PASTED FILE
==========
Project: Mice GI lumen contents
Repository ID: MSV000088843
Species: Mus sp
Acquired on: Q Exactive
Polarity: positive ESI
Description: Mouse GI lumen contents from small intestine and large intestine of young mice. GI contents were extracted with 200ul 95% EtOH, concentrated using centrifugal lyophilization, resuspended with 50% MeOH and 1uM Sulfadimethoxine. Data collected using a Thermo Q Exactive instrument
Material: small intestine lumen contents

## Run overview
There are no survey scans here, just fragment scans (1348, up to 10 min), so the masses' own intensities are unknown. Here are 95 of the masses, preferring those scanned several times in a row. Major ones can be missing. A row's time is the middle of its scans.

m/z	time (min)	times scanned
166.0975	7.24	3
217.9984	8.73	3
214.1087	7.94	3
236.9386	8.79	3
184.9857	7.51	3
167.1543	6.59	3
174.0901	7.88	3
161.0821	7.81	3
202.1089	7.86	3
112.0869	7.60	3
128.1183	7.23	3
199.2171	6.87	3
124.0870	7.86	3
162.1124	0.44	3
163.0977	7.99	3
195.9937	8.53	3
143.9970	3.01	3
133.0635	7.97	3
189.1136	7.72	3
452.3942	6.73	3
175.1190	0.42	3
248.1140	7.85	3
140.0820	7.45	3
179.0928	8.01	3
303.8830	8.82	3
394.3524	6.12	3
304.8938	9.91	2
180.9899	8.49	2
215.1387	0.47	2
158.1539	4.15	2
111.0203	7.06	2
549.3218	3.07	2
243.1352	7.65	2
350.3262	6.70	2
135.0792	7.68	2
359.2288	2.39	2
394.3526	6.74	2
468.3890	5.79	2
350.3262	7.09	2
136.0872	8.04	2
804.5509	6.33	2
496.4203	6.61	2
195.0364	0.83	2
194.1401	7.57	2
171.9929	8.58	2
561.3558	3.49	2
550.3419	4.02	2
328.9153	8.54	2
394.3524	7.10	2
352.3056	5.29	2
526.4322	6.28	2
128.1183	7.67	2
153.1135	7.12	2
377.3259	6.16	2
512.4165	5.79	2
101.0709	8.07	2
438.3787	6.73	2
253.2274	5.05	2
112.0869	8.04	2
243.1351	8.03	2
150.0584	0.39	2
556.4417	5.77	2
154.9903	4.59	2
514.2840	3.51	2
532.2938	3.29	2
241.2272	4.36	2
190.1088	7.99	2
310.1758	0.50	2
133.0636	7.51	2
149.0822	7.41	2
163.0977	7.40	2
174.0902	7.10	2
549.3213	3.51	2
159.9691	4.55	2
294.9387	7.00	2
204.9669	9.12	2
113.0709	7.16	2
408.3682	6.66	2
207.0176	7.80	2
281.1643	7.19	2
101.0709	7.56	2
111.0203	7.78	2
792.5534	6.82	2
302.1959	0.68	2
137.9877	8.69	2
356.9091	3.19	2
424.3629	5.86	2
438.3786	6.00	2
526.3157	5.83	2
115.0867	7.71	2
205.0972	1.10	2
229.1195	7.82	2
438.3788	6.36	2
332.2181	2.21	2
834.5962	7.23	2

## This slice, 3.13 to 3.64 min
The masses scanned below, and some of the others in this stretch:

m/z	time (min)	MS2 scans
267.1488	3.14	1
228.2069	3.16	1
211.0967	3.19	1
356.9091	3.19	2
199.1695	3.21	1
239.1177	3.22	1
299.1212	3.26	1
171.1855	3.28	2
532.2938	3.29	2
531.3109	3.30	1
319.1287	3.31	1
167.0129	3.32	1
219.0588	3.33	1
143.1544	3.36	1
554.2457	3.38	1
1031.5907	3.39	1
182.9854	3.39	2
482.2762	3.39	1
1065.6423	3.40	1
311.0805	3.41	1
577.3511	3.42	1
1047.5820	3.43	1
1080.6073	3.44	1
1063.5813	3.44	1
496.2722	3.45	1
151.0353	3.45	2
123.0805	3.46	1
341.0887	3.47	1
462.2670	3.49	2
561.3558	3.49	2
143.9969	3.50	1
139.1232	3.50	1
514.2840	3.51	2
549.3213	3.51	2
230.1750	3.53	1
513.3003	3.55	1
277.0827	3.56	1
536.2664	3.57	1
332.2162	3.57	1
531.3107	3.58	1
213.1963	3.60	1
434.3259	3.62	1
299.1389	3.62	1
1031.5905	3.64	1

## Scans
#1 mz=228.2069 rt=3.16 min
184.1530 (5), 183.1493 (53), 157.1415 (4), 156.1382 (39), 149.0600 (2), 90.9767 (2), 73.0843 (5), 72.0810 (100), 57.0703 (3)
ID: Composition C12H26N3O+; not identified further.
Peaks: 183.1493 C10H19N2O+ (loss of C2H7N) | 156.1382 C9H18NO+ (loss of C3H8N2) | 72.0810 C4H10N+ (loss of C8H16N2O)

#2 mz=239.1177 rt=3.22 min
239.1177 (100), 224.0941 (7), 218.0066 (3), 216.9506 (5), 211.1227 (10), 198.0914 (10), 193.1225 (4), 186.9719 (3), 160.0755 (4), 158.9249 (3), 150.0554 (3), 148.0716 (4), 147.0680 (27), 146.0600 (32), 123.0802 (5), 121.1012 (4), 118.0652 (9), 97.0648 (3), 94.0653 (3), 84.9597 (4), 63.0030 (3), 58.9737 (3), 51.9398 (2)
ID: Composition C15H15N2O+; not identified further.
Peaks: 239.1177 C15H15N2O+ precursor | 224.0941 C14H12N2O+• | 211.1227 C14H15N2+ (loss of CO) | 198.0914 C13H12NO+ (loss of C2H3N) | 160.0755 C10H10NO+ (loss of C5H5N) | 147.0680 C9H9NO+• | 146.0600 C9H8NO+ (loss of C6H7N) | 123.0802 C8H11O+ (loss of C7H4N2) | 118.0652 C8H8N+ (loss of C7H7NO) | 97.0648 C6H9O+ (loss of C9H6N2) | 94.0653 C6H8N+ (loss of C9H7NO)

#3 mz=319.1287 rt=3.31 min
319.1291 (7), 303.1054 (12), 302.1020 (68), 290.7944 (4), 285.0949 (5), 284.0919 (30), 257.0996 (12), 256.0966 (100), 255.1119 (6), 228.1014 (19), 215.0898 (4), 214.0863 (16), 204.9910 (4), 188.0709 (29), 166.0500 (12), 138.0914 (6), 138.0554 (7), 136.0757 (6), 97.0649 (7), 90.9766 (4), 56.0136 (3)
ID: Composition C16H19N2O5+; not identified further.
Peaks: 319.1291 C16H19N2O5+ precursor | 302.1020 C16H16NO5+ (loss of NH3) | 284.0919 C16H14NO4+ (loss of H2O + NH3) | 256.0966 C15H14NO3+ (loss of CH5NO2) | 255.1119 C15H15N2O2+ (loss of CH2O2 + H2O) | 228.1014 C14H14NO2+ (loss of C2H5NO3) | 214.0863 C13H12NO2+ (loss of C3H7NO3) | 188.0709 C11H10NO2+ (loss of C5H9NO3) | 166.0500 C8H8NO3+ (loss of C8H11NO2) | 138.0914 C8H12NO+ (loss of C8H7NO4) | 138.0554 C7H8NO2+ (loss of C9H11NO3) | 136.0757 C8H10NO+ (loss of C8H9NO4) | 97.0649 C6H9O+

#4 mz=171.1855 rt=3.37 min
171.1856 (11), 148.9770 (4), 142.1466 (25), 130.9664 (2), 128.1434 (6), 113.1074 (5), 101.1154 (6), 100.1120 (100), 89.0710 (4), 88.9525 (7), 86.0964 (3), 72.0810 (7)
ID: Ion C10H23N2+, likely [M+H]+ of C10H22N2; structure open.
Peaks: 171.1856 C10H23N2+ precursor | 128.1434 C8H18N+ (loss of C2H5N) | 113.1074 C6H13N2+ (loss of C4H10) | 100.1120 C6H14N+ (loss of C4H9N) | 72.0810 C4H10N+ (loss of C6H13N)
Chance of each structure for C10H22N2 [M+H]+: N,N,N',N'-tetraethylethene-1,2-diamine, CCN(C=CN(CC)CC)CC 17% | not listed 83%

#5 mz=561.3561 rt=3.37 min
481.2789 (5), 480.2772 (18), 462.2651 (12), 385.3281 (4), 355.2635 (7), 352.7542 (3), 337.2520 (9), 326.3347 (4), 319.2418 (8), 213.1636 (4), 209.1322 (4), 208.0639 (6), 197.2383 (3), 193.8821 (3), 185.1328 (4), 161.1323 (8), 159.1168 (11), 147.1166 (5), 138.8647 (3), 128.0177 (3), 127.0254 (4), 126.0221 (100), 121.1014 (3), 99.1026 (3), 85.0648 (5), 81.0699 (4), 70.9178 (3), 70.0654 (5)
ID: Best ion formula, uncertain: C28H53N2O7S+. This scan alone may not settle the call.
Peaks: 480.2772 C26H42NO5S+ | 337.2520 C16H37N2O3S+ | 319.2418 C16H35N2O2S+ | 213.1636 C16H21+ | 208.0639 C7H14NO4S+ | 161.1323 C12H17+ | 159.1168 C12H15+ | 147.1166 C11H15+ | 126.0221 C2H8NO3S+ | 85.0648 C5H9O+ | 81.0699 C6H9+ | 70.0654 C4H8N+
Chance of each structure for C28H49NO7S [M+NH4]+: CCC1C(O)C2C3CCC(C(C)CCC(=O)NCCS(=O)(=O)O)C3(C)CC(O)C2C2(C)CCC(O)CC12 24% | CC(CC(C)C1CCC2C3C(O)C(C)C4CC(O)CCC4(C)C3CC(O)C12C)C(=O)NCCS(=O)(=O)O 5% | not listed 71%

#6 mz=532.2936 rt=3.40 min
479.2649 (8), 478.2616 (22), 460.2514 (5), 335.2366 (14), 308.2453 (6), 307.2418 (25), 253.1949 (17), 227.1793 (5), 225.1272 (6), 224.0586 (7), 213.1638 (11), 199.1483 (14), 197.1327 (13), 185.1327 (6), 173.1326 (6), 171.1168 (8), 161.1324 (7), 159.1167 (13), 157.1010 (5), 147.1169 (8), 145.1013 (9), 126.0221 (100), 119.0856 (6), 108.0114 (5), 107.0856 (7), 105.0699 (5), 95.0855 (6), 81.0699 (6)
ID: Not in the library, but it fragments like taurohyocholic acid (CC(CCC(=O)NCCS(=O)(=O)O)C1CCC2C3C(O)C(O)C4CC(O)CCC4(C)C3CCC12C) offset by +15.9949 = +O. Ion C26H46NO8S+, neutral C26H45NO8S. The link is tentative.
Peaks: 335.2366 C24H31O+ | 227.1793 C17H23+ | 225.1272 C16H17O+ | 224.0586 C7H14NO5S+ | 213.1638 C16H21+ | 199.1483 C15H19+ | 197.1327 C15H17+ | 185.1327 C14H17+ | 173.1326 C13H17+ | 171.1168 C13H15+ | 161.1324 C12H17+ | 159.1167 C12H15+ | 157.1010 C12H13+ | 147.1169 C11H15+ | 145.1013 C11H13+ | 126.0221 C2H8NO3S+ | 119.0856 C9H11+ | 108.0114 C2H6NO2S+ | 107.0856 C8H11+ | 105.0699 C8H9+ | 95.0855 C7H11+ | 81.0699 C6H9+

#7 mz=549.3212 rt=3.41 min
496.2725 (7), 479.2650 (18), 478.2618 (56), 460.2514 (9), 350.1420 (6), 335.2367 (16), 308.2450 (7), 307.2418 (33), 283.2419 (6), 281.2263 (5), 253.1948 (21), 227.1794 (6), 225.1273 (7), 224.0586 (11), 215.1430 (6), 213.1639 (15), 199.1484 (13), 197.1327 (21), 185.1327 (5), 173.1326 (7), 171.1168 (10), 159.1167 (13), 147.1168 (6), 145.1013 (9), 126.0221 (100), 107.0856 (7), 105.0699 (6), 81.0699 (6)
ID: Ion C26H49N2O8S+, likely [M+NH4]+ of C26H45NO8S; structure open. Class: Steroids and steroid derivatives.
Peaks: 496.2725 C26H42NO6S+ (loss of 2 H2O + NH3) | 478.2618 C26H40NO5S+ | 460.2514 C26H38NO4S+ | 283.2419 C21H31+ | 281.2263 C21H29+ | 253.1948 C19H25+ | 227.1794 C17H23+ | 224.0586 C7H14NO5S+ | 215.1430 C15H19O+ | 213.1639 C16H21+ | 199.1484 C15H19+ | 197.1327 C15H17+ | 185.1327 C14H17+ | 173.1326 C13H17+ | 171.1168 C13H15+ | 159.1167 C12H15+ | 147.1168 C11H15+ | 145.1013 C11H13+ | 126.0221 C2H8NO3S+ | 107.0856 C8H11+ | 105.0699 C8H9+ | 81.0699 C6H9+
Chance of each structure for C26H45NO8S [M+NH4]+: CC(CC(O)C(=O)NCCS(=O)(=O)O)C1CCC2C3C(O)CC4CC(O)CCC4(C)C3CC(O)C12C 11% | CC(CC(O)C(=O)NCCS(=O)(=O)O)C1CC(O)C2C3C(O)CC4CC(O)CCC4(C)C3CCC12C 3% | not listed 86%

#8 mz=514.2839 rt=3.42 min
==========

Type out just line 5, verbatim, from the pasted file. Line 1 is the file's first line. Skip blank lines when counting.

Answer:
Polarity: positive ESI